Stimulus AC/A ratio was assessed using the gradient method, previously described by von Noorden and Campos [5]. Through fully corrected glasses, the baseline angle of ocular alignment for the accommodative target at 6 m was measured with the alternate prism cover test. Afterward, upon placing a -3 diopters (D) lens before the eyes with full correction, the deviated angle was measured. The measurements were repeated three times, and the average of the measurements was considered to be the representative value. The convergence amplitude was measured using a handheld rotary prism. Placing it before the eye, a near (33 cm) target of Snellen E chart, size of 20 / 200, was fixed, and at a speed of 4 prism/sec, the prism was rotated. As the prism rotated, the moment of diplopia appearance was defined as a 'break point,' and the moment after the break point where the diplopia disappears was defined as a 'recovery point.' NPC was assessed as previously described by Maples and Hoenes [6]. A Bernell Accommodative Rule, which is commonly used in research, was utilized [7]. One end of the accommodative rule was placed just above the nose at the brow, between the two eyes. NPC measurements were repeated three times and the average of the measurements was considered to be the representative value.

Surgical procedure

The surgery was performed by the same surgeon (JKK), and the surgical protocol was identical in all cases. A week before the surgery, laser peripheral iridotomy was performed at the 12 o'clock direction on a candidate eye for preventing pupillary block glaucoma. Antibiotics and fluorometholone eye drops were administered four times a day until the day before the surgery.
All procedures were performed under local anesthesia with peribulbar injection. With a main scleral tunnel incision at 12 o'clock and two lateral paracentesis at 10 and 2 o'clock, the lens was introduced into the anterior chamber and enclavated to the iris at 3 and 9 o'clock meridians. Viscoelastics were used to maintain the depth of the anterior chamber and removed just before wound tightening. The incision was closed with 10-0 nylon interrupted suture and postoperative medications, including topical antibiotics and steroids, were maintained over four weeks after the surgery.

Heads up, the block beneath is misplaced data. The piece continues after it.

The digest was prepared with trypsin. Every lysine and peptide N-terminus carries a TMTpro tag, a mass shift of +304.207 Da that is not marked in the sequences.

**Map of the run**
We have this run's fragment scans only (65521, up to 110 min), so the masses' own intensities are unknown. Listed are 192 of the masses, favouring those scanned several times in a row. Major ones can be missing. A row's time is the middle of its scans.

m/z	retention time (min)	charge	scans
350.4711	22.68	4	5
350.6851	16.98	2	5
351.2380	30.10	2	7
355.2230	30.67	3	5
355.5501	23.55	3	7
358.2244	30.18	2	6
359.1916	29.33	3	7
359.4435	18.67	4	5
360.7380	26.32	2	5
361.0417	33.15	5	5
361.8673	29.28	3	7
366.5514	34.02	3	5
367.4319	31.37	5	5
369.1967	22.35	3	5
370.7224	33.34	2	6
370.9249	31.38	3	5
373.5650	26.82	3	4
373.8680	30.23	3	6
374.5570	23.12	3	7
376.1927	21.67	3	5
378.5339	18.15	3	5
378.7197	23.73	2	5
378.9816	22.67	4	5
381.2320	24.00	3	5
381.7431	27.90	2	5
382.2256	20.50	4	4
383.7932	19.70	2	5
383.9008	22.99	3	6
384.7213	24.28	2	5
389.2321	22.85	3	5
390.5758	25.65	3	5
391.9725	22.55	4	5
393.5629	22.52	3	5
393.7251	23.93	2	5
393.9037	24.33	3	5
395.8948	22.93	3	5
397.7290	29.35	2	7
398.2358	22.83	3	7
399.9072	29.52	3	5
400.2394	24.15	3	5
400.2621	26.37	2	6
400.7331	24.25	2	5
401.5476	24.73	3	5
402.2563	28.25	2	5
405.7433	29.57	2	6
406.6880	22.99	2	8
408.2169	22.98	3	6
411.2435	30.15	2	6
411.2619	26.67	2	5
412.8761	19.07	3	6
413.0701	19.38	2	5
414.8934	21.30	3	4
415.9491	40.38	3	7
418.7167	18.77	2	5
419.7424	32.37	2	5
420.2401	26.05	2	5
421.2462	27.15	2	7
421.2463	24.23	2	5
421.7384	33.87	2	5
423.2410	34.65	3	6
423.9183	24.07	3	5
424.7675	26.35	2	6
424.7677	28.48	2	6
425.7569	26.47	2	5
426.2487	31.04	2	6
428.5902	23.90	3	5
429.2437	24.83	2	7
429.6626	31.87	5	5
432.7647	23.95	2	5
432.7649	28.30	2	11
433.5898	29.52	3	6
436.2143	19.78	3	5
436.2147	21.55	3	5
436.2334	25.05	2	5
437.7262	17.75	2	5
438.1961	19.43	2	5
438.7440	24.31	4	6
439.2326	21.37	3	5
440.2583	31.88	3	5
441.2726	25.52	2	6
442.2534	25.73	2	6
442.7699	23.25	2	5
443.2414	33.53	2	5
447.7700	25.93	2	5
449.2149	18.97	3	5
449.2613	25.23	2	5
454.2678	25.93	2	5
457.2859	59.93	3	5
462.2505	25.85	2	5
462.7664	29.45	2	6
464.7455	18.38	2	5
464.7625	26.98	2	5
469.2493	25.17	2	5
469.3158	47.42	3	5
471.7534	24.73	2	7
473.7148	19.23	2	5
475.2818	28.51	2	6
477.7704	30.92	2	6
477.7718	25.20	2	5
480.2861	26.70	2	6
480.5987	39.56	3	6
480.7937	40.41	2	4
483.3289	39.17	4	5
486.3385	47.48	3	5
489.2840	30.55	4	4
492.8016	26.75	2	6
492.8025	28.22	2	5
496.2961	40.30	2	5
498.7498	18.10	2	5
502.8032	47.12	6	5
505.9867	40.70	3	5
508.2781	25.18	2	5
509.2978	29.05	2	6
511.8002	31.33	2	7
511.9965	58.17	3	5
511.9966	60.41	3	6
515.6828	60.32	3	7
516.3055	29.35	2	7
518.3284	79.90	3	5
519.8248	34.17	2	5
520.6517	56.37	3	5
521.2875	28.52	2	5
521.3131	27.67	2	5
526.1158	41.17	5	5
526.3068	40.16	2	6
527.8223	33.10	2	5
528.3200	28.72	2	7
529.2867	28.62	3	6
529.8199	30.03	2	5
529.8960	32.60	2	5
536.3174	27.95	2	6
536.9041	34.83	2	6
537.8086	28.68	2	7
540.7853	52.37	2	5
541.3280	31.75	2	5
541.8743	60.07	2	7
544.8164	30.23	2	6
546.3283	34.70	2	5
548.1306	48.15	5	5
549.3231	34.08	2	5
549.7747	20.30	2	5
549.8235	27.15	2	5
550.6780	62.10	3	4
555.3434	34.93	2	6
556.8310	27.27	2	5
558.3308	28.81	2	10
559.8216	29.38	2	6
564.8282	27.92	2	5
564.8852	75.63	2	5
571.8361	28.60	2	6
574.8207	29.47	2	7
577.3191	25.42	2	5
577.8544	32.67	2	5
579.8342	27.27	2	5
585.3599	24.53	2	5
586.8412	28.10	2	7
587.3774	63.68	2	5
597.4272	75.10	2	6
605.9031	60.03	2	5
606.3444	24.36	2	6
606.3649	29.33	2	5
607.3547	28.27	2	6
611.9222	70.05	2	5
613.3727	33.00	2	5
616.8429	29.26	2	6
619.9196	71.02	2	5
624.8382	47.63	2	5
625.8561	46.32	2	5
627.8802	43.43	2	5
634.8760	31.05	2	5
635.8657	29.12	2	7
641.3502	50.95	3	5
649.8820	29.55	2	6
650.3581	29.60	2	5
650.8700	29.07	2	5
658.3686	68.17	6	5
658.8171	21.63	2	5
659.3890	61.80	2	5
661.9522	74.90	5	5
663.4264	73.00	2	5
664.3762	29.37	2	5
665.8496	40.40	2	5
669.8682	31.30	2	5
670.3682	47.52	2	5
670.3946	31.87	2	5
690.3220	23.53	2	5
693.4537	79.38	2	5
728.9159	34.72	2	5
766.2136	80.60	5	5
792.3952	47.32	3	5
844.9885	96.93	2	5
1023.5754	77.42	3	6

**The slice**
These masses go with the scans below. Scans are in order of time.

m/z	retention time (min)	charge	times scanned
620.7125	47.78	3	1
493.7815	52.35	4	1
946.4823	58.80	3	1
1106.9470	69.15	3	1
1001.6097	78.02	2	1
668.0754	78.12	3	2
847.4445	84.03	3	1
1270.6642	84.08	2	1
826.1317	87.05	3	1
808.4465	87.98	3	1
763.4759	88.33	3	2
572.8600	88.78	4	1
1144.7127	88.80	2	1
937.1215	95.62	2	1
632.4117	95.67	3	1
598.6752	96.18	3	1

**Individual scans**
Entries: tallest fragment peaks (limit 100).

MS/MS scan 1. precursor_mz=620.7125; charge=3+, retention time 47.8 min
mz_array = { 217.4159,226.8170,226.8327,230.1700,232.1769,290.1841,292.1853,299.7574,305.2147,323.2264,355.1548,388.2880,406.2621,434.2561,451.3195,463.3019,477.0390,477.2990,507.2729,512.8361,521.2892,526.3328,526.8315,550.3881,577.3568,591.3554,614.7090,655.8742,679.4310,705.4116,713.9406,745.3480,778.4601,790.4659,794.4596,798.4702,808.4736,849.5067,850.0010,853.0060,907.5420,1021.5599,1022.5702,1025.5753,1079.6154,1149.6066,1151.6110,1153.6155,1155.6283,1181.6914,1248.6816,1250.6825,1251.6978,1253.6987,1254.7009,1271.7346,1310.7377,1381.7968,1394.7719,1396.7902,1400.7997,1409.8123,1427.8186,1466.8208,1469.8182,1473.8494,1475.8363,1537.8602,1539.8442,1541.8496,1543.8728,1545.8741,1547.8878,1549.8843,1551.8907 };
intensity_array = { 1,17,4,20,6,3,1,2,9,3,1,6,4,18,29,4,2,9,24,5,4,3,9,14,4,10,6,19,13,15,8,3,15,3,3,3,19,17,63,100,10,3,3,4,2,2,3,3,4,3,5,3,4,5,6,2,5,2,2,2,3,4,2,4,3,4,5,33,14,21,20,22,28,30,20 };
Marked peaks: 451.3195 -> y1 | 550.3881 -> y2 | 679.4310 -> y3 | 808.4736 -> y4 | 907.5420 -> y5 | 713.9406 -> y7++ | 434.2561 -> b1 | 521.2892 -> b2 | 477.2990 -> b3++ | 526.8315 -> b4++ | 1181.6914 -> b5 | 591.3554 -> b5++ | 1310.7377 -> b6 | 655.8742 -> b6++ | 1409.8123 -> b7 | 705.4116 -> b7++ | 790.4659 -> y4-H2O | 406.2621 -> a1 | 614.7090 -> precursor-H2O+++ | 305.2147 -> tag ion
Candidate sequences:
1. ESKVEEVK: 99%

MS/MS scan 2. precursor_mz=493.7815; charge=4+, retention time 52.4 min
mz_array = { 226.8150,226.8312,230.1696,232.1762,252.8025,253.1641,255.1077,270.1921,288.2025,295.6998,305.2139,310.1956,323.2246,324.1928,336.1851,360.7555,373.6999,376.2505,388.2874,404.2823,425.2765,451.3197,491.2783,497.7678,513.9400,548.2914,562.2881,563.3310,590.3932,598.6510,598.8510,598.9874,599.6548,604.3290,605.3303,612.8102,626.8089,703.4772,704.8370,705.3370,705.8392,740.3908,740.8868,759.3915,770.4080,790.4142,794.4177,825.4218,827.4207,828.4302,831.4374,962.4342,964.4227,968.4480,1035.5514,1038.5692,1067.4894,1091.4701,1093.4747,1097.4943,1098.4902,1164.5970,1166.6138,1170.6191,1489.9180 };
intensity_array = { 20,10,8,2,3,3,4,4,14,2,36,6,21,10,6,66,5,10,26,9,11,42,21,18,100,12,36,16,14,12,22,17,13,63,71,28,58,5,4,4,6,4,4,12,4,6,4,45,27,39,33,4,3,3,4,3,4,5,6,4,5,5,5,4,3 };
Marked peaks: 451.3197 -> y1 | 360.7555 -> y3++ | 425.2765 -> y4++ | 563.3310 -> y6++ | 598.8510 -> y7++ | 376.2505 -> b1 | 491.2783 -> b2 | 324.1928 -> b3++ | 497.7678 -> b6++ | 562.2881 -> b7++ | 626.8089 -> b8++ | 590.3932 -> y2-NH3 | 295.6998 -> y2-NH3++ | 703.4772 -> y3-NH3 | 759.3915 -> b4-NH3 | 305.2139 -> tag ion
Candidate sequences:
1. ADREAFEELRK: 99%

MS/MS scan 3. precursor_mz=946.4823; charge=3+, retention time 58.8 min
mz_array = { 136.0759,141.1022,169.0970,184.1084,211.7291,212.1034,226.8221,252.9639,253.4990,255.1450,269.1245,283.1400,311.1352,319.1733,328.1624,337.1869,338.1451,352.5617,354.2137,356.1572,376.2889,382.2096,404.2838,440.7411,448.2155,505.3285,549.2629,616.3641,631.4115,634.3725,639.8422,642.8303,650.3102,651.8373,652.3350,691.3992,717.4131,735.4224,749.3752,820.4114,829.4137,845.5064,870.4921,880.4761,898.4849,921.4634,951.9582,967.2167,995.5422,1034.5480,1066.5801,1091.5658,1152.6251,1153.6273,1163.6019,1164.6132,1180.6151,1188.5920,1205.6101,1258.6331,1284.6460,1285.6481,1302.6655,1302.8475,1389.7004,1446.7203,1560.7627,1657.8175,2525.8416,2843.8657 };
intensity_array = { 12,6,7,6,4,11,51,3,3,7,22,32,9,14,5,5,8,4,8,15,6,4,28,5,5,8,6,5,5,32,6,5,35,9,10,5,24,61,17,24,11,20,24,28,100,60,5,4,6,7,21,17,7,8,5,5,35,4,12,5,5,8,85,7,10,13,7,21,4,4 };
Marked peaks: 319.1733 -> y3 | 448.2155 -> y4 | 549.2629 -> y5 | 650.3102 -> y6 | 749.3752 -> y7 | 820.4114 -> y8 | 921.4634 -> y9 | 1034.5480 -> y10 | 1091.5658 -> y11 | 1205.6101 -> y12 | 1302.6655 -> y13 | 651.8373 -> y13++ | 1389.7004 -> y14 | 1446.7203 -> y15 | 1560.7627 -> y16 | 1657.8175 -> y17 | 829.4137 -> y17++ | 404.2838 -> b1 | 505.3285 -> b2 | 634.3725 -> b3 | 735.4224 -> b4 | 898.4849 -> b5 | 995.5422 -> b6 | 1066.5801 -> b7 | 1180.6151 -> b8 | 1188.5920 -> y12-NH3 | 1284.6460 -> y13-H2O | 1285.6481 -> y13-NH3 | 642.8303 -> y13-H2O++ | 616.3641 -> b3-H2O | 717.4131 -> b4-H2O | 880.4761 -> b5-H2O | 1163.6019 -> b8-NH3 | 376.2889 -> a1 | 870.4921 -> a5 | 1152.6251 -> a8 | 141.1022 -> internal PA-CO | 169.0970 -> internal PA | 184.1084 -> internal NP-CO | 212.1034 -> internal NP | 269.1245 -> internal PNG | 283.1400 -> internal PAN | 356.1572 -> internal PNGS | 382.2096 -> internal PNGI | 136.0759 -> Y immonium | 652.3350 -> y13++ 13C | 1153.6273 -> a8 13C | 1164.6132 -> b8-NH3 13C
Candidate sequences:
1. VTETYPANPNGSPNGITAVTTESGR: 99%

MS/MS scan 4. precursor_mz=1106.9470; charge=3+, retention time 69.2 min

Postoperative examination

All patients were examined on the first postoperative day, and then one, two, and four weeks after surgery. The following examination schedule proceeded at the patient's convenience and condition. Visual acuity, tonometry, slit-lamp examination, endothelial specular microscopy, and indirect ophthalmoscopy were included in a routine examination upon follow-up. Residual refractive errors, UVCA, BCVA, and AC/A ratio were assessed at one week, then one, three, and six months after the surgery. Postoperative AC/A ratios were assessed without spectacle correction.

Data analysis

Statistical analysis was performed with the Wilcoxon's signed-ranks test. A p-value of less than 0.05 was considered significant. The IBM SPSS Statistics for Windows ver. 20.0 (IBM Corp., Armonk, NY, USA) was used for all statistical calculations.

Results

A total of 37 patients followed the study. The mean age of three men and 34 women was 24.3 ± 4.8 years old, ranging from 19 to 34 years. The preoperative refractive error (RE) ranged from -5.75 D to -11.25 D (mean, -8.92 ± 4.13 D) in spherical equivalent. Mean residual RE was -1.75 ± 1.47 in the right eye and -2.21 ± 2.57 in the left eye at postoperative one week, -0.75 ± 0.15 in the right eye and -0.64 ± 0.51 in the left eye at postoperative one month, and -0.50 ± 0.30 in the right eye and -0.52 ± 1.33 D in the left eye at postoperative three months. The mean residual RE was -0.54 ± 0.37 in the right eye and -0.57 ± 1.36 D in the left eye at six months after surgery. All values showed statistical significance compared to preoperative refractive error (p < 0.05).
The convergence amplitude was measured as 24.31 ± 4.12/17.12 ± 3.99 (break/recovery) prism diopters (PD) before surgery. Upon six months of follow-up, the convergence amplitude showed only slight changes with statistical significance (Table 1).
The stimulus AC/A ratio showed changes after surgery. The preoperative stimulus AC/A ratio was 4.39 ± 0.79 PD/D. After one week and one month, the AC/A ratio (4.91 ± 1.22 PD/D at one week, 5.11 ± 0.71 PD/D at one month) increased with statistical significances (p < 0.05). However, afterward, the AC/A ratio seemed to stabilize, and was comparable at three or six months after surgery to the preoperative values (Fig. 1).